September 26, 2016

No provisions for cybertheft at financial institutions

As the Legal Affairs Ministry hosted another stakeholders consultation on the Draft Cybercrime Bill 2016, it was revealed

Consultation

A section of the gathering at the consultation session on the Cybercrime Bill 2016

that the piece of legislation does not contain any provisions for cyber theft from financial institutions such as banks.

The Bill, which is already published in the official gazette but is yet to be debated in the National Assembly, seeks to introduce a series of cybercrime offences and penalties – an area where Guyana has been lagging behind.

Wednesday’s consultation session ran for about two hours during which stakeholders made queries, raised concerns and even made recommendations on the drafted legislation. Among the concerns outlined was the need for regulations to be established that would protect customers of financial institutions in the event of cyber theft, whereby customers’ monies are stolen.

In addressing this matter, parliamentary Counsel Vonetta Atwell-Singh, explained that even though no clause was included in the Bill, this particular scenario was considered during the drafting of the legislation. She noted that the policies used in the United States were considered.

“For example, if a credit card fraud is committed and money is lost (in the US), the bank will investigate and they will repay some of it. But we have not inserted a clause in this legislation to look at that,” Atwell-Singh stated.

Nevertheless, the parliamentary Counsel, invited submissions on the matter, noting that it could be further examined.

Another concern highlighted by stakeholders was the lack of provisions for victims of identity theft. Stakeholders were more so concerned about what procedures are in place to monitor whether such institutions take adequate steps or follow necessary procedures to protect customers. It was also pointed out that institutions in possession of customers’ personal information should be liable to penalties if that data is leaked as a result of hacking.

On the other hand, journalist Enrico Woolford questioned whether the draft legislation, specifically the section of persons violating the rights of others via the Internet, covers the work of the media. He explained that media operatives would often access personal information on individuals via computer-based communication sources and disseminate it to the public.

Under the section titled ‘Harassment utilising a computer system’ it states that “a person who intentionally or recklessly: (a) uses a computer to disseminate any information, statement or image; and (b) exposes the private affairs of another person, subjecting that person to public ridicule, contempt, hatred or embarrassment”. The prescribed penalty for this offence is a maximum fine of $5 million and/or three years imprisonment on summary conviction, and $10 million five and/or five years imprisonment.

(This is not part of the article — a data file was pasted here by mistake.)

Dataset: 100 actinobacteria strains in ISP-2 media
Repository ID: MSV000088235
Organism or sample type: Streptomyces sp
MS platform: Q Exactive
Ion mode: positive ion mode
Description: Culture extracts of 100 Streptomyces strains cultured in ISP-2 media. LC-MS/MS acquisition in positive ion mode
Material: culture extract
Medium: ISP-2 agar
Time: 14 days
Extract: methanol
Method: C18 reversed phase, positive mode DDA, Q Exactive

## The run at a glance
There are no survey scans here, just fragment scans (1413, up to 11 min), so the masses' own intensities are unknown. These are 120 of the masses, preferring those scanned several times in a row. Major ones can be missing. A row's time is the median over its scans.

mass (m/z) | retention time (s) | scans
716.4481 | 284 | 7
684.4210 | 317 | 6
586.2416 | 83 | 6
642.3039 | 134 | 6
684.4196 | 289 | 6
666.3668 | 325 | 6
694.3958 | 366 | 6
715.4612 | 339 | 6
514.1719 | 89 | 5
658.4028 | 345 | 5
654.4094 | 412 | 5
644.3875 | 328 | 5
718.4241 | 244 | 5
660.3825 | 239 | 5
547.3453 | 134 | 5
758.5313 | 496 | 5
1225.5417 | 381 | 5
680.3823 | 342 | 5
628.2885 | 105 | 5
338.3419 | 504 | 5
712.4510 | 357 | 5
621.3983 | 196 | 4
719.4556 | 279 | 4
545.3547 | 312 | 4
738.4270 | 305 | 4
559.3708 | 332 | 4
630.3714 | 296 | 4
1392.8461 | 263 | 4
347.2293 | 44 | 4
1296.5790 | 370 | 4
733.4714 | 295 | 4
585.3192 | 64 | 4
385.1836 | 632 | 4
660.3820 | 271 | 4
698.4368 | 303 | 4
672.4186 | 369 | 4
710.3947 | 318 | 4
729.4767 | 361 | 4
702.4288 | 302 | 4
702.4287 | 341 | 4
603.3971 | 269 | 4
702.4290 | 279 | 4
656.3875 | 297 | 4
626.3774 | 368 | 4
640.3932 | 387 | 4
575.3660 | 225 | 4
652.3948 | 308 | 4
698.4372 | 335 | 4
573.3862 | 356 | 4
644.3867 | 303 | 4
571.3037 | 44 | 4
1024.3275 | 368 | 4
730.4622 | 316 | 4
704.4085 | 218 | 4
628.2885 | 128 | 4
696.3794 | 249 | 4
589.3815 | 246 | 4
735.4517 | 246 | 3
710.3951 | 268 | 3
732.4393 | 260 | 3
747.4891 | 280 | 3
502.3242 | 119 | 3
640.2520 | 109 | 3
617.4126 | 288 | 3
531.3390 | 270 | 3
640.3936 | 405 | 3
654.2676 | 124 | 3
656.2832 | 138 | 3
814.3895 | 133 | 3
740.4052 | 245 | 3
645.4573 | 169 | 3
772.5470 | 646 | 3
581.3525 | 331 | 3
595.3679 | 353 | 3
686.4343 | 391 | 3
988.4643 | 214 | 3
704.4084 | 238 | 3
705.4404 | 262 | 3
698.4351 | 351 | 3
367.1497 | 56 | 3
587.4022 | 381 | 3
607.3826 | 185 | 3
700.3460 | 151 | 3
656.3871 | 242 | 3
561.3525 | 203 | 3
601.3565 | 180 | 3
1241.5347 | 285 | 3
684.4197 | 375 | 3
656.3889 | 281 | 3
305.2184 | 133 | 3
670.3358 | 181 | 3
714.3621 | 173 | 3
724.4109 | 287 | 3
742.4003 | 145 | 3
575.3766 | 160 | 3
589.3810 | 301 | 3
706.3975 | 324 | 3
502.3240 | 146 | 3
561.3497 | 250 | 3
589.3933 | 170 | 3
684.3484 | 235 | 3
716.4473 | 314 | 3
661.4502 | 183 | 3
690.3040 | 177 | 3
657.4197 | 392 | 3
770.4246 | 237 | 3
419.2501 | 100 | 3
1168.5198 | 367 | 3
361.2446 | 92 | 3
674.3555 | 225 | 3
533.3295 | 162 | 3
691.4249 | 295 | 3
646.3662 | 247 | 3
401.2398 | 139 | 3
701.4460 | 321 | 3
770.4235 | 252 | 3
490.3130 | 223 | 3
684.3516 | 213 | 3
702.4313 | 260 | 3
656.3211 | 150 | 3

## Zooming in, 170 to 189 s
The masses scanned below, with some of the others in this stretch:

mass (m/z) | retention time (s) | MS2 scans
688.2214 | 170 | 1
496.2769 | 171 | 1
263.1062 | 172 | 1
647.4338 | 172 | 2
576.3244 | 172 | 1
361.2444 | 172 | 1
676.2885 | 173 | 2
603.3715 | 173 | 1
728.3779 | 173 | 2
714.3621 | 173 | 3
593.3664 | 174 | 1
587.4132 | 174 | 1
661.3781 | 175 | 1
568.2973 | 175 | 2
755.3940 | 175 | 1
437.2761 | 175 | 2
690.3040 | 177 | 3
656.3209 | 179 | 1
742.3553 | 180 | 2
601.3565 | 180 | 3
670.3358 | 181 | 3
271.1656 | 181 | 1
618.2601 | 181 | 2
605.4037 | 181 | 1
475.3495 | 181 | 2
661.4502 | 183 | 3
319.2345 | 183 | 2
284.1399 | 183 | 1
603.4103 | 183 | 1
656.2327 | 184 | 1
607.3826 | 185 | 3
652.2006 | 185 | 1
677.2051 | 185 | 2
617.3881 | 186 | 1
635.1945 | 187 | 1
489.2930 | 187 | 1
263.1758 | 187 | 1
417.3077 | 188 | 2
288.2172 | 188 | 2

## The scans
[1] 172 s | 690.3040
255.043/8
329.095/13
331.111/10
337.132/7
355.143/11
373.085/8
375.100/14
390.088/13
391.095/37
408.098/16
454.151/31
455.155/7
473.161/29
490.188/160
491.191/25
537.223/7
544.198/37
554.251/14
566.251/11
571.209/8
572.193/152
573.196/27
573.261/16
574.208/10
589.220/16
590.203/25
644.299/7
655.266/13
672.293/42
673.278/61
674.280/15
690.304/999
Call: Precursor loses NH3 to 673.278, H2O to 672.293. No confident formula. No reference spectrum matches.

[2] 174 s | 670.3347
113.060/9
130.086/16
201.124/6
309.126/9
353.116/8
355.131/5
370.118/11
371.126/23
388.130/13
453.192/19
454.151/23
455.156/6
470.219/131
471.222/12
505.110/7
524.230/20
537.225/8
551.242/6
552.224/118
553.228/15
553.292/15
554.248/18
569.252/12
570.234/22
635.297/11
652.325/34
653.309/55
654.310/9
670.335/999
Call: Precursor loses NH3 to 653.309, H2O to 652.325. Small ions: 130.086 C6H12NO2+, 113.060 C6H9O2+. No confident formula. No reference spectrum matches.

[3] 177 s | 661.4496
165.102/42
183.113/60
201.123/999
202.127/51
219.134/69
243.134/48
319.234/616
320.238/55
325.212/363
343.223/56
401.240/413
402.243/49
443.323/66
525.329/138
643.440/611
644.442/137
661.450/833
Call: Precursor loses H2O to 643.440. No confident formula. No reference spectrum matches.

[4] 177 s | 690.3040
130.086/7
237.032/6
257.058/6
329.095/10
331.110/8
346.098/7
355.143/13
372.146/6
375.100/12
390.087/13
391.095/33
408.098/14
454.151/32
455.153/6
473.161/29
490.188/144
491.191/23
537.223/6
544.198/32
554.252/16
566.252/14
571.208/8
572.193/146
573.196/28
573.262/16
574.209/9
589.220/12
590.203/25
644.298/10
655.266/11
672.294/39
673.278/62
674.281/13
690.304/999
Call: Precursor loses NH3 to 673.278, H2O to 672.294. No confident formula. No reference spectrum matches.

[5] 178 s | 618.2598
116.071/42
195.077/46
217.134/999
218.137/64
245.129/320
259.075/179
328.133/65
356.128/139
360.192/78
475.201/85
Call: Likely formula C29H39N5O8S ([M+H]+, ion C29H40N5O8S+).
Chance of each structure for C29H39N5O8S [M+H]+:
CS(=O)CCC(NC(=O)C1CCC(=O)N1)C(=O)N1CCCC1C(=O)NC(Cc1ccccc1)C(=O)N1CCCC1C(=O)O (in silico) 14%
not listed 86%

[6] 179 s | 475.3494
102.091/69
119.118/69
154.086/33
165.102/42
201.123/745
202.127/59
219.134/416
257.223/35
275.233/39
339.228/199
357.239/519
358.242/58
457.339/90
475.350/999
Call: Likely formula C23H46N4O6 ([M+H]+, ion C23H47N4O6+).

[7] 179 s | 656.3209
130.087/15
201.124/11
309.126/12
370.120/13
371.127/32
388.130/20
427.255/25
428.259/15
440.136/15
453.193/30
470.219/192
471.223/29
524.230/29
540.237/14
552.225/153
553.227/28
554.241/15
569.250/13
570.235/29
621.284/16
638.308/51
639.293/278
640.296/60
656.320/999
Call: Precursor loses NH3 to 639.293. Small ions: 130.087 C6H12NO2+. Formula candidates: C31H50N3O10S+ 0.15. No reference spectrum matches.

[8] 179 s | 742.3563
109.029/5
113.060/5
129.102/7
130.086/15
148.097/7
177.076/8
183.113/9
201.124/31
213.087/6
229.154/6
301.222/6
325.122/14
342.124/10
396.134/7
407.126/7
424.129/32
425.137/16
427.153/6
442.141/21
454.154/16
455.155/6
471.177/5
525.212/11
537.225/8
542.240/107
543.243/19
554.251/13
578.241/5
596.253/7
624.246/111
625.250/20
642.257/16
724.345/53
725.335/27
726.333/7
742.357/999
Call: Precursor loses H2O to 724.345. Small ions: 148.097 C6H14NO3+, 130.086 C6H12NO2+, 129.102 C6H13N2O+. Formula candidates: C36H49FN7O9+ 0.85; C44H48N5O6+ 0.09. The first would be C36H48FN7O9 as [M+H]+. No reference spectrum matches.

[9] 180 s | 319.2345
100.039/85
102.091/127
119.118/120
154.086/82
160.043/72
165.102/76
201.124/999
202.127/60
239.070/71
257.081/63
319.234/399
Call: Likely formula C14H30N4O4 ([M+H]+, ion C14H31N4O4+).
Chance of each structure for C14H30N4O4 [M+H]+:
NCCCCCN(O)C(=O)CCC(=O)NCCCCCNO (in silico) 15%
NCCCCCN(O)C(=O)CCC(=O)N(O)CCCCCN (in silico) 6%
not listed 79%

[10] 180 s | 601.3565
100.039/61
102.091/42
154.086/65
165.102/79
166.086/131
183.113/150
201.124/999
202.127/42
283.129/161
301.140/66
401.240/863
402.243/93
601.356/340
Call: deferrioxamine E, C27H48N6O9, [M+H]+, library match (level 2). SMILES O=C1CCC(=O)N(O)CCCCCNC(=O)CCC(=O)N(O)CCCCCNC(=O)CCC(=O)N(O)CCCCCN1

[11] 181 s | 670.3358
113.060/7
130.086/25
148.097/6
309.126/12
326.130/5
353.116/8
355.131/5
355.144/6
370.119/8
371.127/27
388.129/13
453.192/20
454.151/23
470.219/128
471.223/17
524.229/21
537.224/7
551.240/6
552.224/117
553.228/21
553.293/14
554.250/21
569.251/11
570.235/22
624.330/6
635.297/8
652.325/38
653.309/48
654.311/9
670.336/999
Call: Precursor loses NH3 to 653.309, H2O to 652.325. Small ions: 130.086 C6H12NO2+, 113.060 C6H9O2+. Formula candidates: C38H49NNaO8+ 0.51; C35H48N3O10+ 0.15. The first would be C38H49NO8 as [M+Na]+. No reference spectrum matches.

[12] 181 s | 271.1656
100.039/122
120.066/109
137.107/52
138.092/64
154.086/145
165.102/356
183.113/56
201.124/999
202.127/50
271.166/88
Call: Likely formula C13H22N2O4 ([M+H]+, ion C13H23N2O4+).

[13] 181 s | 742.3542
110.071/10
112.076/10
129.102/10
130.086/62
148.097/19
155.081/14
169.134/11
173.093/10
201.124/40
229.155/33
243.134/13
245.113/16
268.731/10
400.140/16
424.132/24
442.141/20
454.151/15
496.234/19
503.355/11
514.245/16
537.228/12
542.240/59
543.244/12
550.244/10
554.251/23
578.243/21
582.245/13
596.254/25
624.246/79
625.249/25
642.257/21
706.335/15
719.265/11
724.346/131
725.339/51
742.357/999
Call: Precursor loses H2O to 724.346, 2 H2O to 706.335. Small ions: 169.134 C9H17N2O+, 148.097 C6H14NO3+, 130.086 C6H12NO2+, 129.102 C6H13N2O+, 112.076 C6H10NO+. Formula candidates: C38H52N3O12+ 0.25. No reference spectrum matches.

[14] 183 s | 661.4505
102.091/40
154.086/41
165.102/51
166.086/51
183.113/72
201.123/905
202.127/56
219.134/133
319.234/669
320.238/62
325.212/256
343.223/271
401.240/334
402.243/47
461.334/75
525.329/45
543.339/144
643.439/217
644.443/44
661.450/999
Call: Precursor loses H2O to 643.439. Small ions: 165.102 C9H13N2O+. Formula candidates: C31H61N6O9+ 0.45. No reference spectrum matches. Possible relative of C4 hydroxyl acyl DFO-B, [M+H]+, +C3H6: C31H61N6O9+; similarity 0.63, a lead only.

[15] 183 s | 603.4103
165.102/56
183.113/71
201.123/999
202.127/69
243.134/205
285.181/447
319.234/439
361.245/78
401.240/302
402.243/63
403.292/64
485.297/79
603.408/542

Woolford, an Executive member of the Guyana Press Association (GPA), asked if the media exposes the private affairs of another person that leads to negative outcomes mentioned in the legislation, whether media operatives would be subject to face the penalties. He noted that this is particularly important since there is no press freedom legislation to protect the local media fraternity, in except for the constitutional right to freedom of expression.

In response, Attorney General and Legal Affairs Minister Basil Williams, pointed out in such cases criminal liability plays a key factor. He added that even in civil libel matters, justification of the fact must be established. The Minister noted that issue of malice will also have to be taken into consideration.

“If someone publishes an article about you, your defence is whether it’s true; or justification appears as a matter of public interest… There must be a clear substantive of the facts and a clear criticism of the substantive facts,” he posited.

The second round of consultation saw the attendance of members of diplomatic corps, members of the legal fraternity, parliamentary staffers, officials of the State Asset Recovery Unit (SARU), the Guyana Revenue Authority’s (GRA) Legal Department and the Guyana Office for Investment (GO-Invest).

Addressing the gathering, Minister Williams pointed out that while technology has changed every facet of human lives for the better, it has, however, led to the emergence of cybercrime.

“The creation of cybercrime legislation is the first step in our battle against cybercrimes. The legislation is essential to criminalise cybercrimes and provide for the investigative and procedural measures that could enable law enforcement to prosecute offenders,” he stated.

On the other hand, US Chargé d’ Affaires Bryan Hunt outlined that the piece of legislation under consultation will address many of today’s greatest cybersecurity threats such as identity theft, cyberbullying, and child pornography.

The US Diplomat pledged his Government’s support to Guyana in efforts to enhance its cybersecurity, noting that if left unattended, these scourges can undermines the social fabric of the nation.

Meanwhile, Country Representative of the Inter-American Development Bank (IDB) explained that even though Guyana’s Internet penetration is at a mere 37 per cent, it does not lessen its risked against cyber threats.

In fact, she noted that a recent United Nations (UN) report reveals that some 80 per cent of the Latin America and the Caribbean regions are not protected against cybercrimes.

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